The Best Study Bible
Short on time and can't read the whole article? Here are our quick recommendations for the best study Bibles.
For a great affordable and all-purpose study Bible: HarperCollins Fully Revised and Updated Study Bible.
For academic or serious Biblical study, the best choice is The New Oxford Annotated Bible with Apocrypha.
Introduction to study Bibles
The Bible is the world's best-selling book, ever. And with 40 million Bibles sold last year, the Bible market is actually doing better than ever. Not surprisingly, this means there are hundreds of translations and versions in over 500 different languages.
Study Bibles are among the many different available versions of the Bible. These books are designed for individuals who wish to become true students of the Bible. They provide scholarly information that is designed to help the reader cultivate a stronger grasp and understanding of the original texts, context, and meaning.
The very first study Bible was called the Geneva Bible, written in 1560 a.d., and contained hundreds of scriptural cross references and summaries. The early 1970's introduced a new era of study Bibles. Using the RSV translation, the Harper Study Bible in 1971 was the first Bible to contain a wealth of additional information from a respected conservative Christian scholar, Harold Lindsell.
Seven years later, the Ryrie Study Bible was published. It contained the same features (introductions, references, and notes), but this time from the most well known dispensationalist biblical scholar of the twentieth century, Charles C. Ryrie.
Our recommendations for buying a study Bible
There are different motivations and reasons for buying a study Bible. Additionally, some of us are not willing to compromise on translation. Therefore, there is no one perfect study edition. So, we have broken our recommendations into a few sub-categories to help readers find the best version for them!
The all-around best version
There are a number of reasons why we picked the HarperCollins Fully Revised and Updated Sudy Bible as the best study Bible. First, this edition is affordable. Secondly, it uses the New Revised Standard Edition, which is the best translation for biblical interpretation and study. (For more info on translation versions, keep reading this article.) This book is a more manageable size than the Oxford Bible that we also recommend.
What does this edition contain? You will find an updated and brand new concordance which indexes common biblical terms. This edition contains more introductory articles than the first edition, but is lacking compared to the most in-depth study Bibles available. This is the trade off for a more manageable hand-sized Bible. If you own the first edition, you will notice this version has slightly smaller font and narrower margins. We did not have any issues reading this edition, the print is darker than the first edition.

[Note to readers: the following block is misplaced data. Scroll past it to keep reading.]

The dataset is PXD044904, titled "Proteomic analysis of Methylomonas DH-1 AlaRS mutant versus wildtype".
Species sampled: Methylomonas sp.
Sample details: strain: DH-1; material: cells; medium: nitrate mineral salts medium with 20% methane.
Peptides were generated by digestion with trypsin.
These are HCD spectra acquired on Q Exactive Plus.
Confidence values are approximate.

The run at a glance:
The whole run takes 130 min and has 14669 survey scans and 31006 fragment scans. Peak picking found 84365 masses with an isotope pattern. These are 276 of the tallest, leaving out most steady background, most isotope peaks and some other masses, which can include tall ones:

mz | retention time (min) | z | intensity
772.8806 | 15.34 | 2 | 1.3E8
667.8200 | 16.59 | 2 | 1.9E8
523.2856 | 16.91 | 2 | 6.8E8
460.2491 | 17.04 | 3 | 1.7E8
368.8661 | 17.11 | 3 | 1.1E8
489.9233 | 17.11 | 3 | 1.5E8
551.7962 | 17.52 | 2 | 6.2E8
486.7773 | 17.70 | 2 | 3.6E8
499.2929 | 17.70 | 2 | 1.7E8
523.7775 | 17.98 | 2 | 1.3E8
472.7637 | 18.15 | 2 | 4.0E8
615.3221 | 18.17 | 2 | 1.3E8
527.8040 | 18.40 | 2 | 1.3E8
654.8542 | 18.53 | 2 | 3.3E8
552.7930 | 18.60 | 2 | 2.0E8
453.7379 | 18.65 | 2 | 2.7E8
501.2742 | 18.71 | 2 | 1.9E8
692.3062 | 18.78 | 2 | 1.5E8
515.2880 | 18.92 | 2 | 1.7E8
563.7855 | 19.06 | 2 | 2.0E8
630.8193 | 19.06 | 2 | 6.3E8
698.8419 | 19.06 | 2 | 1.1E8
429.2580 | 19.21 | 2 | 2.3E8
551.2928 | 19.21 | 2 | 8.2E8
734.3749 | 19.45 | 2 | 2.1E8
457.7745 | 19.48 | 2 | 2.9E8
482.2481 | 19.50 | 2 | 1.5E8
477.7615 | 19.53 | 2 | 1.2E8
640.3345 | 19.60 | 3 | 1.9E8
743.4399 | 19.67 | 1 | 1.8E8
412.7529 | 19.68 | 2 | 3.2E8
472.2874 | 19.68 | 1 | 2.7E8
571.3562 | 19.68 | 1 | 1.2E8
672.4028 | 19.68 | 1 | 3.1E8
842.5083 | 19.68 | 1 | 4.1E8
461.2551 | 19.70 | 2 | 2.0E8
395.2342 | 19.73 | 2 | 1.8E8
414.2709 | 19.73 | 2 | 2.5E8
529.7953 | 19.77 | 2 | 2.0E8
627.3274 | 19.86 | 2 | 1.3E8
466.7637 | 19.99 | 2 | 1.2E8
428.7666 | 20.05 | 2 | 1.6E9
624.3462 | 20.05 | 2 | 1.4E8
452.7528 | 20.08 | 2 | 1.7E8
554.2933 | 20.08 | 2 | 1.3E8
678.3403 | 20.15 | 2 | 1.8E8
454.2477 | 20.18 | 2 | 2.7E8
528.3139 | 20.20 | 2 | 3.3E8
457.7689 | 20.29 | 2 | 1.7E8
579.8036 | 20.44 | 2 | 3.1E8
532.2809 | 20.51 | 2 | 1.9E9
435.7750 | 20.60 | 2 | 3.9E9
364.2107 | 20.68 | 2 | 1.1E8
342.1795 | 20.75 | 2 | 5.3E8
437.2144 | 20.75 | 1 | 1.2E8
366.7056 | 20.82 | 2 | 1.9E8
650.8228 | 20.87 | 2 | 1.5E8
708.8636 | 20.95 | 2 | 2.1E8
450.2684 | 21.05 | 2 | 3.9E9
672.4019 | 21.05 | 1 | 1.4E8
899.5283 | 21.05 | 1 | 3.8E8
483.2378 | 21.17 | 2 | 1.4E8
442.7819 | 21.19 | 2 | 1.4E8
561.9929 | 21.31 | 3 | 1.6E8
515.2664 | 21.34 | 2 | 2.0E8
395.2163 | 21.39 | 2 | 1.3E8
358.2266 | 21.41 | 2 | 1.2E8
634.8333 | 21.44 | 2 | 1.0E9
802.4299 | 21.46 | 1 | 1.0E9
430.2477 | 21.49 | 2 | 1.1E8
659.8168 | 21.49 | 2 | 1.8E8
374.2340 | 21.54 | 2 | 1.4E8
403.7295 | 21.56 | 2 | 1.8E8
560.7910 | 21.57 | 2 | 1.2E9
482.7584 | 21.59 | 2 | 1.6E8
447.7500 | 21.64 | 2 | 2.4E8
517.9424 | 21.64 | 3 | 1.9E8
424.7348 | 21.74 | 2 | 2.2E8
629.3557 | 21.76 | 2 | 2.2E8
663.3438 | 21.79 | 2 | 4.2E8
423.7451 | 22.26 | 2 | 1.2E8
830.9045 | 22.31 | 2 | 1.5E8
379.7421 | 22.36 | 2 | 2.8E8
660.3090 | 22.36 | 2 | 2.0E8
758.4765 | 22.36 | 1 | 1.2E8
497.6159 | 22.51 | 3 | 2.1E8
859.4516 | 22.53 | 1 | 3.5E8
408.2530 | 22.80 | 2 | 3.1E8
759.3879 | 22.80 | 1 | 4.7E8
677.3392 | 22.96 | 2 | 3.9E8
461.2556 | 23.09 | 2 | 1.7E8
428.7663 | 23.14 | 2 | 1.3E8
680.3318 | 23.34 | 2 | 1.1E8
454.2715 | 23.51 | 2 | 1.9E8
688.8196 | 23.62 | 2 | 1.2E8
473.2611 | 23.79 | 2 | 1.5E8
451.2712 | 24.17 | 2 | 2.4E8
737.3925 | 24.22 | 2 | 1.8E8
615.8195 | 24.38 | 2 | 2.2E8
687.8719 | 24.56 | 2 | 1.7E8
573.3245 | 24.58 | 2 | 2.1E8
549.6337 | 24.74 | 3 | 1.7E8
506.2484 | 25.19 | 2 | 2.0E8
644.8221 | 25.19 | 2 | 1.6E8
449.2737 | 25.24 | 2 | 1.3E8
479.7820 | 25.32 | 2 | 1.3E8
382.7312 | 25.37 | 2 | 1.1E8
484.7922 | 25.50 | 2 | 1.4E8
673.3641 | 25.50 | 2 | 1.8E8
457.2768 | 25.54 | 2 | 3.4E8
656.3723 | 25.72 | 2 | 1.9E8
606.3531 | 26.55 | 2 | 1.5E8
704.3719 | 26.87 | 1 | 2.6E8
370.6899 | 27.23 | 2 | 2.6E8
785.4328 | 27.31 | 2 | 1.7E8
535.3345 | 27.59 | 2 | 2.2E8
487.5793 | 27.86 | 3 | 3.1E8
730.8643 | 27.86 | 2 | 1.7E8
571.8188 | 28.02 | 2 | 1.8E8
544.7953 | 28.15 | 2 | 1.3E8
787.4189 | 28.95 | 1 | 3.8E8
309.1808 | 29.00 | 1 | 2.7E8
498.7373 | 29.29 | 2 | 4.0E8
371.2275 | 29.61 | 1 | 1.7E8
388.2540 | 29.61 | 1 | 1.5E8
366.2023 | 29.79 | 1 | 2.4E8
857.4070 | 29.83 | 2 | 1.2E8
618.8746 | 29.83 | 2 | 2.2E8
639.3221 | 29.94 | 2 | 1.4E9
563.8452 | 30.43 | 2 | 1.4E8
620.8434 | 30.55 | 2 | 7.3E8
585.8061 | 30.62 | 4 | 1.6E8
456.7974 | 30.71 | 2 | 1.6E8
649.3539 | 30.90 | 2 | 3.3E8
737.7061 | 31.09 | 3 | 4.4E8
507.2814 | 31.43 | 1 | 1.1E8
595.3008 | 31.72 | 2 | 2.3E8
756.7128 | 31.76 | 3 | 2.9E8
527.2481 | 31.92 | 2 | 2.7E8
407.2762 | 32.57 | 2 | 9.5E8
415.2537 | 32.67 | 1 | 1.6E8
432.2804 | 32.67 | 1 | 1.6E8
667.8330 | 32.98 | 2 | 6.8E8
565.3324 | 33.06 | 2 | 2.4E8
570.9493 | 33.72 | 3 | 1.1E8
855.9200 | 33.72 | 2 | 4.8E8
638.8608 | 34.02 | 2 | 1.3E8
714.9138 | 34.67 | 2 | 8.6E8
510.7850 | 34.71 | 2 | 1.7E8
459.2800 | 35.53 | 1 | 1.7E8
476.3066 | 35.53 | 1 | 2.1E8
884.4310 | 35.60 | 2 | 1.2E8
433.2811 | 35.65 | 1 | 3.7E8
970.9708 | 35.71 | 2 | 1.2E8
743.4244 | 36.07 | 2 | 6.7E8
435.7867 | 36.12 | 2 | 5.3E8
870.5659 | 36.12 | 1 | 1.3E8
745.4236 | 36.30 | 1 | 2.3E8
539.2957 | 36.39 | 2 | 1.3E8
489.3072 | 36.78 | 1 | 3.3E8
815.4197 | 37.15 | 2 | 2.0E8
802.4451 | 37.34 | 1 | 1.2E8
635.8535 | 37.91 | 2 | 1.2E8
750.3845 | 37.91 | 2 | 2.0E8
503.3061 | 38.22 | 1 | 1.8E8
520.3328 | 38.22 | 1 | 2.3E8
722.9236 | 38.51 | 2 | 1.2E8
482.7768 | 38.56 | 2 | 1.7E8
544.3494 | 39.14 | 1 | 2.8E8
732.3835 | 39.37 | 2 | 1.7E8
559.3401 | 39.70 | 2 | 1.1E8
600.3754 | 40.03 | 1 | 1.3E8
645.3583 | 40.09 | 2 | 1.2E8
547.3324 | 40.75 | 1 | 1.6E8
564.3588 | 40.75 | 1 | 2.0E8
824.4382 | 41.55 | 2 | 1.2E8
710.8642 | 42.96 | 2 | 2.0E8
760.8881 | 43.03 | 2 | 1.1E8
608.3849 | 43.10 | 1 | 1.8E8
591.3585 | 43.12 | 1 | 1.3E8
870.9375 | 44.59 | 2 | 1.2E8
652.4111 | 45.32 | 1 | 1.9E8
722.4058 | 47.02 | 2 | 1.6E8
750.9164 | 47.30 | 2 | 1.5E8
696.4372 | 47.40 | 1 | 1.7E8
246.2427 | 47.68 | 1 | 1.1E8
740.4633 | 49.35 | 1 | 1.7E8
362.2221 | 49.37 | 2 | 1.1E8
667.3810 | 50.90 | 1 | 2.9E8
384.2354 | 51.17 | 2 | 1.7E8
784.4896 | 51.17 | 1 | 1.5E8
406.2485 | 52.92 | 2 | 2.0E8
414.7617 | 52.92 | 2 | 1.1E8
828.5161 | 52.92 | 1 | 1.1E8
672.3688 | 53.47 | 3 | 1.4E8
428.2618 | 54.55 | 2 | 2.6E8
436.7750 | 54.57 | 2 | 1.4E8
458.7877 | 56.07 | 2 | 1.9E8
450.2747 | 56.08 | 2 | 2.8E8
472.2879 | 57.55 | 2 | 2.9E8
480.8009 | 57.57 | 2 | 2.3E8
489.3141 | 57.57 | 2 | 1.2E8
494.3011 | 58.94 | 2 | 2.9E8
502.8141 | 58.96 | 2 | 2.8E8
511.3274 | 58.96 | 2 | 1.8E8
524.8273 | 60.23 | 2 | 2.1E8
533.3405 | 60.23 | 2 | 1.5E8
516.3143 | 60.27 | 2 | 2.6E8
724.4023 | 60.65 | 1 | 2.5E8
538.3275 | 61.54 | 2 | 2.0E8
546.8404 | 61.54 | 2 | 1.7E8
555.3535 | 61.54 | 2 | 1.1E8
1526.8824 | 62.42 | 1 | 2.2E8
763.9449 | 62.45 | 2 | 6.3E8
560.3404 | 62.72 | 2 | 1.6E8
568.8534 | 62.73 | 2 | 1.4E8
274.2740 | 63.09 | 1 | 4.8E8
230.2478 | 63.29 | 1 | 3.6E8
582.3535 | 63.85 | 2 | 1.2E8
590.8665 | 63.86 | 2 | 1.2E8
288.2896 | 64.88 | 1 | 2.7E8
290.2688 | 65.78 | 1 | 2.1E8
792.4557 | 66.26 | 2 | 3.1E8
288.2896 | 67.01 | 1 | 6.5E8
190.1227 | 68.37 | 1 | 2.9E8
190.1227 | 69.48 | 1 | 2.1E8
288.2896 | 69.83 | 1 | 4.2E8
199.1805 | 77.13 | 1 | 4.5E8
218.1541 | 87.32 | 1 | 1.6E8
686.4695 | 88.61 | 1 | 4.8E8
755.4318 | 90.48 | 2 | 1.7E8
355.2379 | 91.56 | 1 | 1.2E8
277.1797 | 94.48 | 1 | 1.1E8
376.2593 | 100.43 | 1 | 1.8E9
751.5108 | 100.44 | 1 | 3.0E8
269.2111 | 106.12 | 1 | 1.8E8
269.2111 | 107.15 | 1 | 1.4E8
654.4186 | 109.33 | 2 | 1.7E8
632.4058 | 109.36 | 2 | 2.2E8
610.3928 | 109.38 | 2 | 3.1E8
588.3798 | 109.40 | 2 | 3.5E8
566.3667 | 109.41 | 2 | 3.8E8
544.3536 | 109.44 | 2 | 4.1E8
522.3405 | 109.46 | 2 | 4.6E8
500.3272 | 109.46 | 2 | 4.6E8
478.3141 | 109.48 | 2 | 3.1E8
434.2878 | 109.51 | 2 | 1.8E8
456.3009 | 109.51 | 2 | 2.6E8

If you want an affordable, all-in-one, Bible + complete study Bible, this is the one for you.
Price check the HarperCollins Fully Revised and Updated Sudy Bible on Amazon.
The best academic study bible
Without a doubt, for serious academic study, university study, biblical criticism, and individuals wanting the most information packed study Bible available, The New Oxford Annotated Bible with Apocrypha is the undisputed choice. The 1st edition was published in 1962 and the most recent 4th edition was published in 2010.
This book is commonly abbreviated as the "NOAB," and if you have done any serious biblical research you have likely stumbled upon the NOAB reference before. The NOAB was compiled by Michael Coogan who is a professor of the Hebrew Bible and Old Testament at Harvard Divinity School. But the Bible has many additional contributors. Some other contributors include Terence E. Fretheim (who contributed heavily to the book of Numbers), Julia M. O'Brien (who annotated many of the briefer prophets), and Neil Elliott's (who's commentary sets the book of Romans within its true 'empire' context).
This is the most used study Bible in mainline seminaries. Do not let this scare you away. Just because this Bible is a favorite in prestigious seminaries does not mean the Bible itself is 'overly academic.' It simply includes more articles, resources, and information than almost any other study Bible. Information that is not useful to you can simply be passed over.
No other study Bible will provide better exposition on cultural and historical settings.
For Bible geeks who owned the previous version, the most updated edition (4th) is slightly smaller. The font can be small, especially in the introductory articles when compared to the 3rd edition. It seems that the publisher wanted this edition to be physically smaller and the only way to achieve this was to reduce the font size. Some positive improvements over the 3rd edition include updates to the concordance and index. The essay sections have been expanded. Our favorite improvement is that the brand new maps are now in color!